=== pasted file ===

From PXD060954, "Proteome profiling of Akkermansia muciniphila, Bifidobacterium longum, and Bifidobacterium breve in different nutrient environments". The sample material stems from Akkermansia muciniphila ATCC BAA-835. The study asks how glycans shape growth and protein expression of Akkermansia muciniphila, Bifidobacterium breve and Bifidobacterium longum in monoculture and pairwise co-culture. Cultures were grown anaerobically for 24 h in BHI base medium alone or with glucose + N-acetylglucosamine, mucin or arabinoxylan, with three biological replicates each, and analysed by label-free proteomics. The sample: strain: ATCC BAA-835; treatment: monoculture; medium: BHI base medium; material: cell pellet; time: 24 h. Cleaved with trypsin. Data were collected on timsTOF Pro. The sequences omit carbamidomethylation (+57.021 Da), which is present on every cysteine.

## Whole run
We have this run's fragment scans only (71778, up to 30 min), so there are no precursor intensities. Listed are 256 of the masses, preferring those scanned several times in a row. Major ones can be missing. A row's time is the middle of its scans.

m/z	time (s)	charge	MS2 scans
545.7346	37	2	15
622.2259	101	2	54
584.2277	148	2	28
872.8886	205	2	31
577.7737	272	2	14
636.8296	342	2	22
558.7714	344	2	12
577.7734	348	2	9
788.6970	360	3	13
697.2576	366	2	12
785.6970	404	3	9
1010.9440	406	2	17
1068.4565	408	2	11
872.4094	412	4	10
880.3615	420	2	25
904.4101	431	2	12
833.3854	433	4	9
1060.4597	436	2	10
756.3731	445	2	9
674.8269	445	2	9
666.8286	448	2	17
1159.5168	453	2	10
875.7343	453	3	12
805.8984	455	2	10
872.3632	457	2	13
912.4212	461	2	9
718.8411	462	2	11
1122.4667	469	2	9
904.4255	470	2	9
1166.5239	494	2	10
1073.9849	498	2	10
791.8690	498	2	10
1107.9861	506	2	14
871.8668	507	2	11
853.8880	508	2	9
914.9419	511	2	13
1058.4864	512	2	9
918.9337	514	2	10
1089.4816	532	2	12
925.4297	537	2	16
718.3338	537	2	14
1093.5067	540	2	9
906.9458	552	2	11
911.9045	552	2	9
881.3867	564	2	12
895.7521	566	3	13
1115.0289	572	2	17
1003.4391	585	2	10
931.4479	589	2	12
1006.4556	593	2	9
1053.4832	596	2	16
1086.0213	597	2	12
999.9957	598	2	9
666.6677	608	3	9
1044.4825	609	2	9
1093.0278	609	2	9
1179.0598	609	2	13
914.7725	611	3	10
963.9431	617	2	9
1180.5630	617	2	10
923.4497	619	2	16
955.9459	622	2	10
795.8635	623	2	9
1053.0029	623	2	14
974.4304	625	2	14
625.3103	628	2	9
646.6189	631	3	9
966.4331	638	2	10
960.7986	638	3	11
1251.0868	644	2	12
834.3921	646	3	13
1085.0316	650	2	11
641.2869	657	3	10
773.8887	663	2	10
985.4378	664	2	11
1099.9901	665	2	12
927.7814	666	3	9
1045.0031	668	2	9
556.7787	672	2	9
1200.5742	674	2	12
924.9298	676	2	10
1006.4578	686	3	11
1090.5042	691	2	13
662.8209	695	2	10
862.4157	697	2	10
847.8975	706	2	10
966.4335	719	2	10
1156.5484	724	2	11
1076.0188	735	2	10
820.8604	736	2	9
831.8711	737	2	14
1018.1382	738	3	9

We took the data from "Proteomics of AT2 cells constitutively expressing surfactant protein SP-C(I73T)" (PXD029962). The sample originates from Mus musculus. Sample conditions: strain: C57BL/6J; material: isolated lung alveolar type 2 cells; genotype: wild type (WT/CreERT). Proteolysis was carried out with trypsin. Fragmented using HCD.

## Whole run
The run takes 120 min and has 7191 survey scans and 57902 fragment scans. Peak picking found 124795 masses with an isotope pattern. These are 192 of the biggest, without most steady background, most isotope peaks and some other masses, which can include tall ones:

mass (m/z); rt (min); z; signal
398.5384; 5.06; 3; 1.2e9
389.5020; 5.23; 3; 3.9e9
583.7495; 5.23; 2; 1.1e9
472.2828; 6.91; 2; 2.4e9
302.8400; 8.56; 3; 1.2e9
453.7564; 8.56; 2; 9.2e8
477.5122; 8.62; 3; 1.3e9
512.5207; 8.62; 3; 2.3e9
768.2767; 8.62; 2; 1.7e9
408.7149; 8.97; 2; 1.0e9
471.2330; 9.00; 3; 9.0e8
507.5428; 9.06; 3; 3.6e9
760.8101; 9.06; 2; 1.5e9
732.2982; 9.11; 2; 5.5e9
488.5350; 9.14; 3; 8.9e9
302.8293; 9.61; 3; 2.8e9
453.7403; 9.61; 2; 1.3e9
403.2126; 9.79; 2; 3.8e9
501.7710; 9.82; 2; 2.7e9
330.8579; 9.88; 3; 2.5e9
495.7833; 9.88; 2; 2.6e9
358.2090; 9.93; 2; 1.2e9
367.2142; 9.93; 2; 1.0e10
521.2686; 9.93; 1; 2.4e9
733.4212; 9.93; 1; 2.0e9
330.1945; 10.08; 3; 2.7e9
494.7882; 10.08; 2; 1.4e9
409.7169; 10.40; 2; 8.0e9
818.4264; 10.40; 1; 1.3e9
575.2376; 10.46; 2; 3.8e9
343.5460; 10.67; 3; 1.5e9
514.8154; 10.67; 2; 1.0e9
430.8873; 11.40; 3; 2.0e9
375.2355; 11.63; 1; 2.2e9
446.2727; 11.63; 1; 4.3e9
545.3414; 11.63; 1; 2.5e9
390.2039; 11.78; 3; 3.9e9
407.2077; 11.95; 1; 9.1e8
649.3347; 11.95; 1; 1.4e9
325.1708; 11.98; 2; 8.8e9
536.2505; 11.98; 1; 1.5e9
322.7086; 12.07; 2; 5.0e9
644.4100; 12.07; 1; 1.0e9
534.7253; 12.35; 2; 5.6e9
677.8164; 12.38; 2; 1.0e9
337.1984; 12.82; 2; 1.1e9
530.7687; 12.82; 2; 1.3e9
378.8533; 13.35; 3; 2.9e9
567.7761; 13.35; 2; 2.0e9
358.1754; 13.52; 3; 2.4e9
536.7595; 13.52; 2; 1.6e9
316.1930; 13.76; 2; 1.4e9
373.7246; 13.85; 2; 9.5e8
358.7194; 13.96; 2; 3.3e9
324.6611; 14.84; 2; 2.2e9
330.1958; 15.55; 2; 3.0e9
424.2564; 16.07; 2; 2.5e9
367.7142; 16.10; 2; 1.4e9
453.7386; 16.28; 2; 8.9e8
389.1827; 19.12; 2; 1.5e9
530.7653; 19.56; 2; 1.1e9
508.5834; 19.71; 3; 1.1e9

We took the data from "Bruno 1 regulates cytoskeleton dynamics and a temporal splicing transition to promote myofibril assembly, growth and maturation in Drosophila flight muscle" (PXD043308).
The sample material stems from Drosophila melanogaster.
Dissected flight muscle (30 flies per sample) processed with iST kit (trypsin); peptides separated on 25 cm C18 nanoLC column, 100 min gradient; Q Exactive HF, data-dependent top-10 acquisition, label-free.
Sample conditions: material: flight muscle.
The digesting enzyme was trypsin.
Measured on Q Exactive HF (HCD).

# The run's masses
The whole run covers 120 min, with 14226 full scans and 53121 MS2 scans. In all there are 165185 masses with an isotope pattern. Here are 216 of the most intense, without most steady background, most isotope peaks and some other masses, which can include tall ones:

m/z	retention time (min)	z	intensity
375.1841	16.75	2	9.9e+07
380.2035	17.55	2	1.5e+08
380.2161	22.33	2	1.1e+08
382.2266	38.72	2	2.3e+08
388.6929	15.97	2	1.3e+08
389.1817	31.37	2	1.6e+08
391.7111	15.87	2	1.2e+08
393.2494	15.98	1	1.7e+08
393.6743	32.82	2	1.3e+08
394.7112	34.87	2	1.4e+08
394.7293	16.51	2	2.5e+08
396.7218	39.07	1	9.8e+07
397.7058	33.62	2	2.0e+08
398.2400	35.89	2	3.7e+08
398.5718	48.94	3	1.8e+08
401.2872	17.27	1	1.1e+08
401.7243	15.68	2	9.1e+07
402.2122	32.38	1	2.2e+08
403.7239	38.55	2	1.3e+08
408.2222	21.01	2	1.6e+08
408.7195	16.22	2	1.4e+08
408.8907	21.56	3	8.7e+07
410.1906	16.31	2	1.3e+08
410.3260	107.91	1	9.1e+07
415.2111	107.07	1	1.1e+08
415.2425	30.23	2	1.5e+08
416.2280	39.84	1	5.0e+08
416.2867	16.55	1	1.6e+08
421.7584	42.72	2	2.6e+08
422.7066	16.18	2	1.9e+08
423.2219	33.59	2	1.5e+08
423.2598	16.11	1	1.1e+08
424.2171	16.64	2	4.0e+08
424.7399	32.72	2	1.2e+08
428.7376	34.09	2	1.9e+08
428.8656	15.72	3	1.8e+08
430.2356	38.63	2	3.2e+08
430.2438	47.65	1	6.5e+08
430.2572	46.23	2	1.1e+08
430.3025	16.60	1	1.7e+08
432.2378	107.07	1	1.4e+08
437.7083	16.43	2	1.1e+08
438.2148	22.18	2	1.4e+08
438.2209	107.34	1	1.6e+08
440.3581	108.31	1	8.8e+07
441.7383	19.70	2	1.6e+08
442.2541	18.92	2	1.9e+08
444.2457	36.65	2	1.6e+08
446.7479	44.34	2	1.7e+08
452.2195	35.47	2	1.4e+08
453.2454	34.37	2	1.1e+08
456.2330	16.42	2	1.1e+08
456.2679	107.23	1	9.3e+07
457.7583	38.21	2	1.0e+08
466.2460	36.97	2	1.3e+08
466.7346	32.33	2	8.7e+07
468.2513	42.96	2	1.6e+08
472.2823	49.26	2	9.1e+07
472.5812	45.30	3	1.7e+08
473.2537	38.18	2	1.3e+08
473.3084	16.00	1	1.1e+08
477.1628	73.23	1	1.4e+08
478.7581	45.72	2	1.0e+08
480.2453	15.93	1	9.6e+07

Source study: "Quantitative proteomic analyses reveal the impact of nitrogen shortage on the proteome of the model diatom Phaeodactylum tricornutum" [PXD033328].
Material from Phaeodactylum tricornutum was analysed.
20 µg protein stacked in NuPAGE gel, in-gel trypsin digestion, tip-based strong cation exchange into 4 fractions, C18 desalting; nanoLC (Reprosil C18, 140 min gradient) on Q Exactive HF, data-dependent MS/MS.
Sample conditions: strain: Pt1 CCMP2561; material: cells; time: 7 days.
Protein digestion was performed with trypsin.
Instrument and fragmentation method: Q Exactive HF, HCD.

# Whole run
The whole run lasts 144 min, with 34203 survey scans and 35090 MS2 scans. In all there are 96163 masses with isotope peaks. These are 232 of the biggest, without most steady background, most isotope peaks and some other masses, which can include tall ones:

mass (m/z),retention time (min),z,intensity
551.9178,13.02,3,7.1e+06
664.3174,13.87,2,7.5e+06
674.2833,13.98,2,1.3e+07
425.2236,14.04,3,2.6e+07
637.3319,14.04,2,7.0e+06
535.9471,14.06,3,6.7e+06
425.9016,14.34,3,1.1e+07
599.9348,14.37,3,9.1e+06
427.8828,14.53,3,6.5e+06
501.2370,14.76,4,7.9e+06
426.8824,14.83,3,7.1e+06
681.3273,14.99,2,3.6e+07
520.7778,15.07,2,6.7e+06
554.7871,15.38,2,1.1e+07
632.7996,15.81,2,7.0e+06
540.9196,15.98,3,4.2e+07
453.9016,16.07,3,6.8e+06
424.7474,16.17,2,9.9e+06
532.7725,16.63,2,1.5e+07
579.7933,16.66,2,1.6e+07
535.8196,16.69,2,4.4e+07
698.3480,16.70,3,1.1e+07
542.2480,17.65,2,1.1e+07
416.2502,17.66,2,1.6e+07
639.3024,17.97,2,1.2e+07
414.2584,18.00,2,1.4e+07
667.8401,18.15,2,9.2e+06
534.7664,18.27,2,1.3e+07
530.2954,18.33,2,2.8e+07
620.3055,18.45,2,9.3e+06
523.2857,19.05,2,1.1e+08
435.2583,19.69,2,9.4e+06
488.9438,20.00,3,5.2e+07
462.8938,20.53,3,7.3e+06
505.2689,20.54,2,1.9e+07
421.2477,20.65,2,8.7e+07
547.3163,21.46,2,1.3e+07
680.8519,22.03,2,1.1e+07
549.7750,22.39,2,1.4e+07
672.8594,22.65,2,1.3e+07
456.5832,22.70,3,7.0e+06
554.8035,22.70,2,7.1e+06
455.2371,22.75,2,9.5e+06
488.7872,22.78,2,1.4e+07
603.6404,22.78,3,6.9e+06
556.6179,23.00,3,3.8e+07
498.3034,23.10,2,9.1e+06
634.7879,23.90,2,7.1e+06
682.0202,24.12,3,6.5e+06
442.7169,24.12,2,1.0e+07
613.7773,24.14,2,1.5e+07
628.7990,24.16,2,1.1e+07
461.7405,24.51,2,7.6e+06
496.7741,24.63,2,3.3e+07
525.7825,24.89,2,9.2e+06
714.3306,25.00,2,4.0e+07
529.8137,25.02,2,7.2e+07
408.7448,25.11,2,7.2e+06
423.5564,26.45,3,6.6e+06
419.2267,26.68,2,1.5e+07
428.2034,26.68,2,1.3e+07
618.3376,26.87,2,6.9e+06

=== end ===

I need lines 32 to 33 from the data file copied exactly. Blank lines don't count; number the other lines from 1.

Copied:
1122.4667	469	2	9
904.4255	470	2	9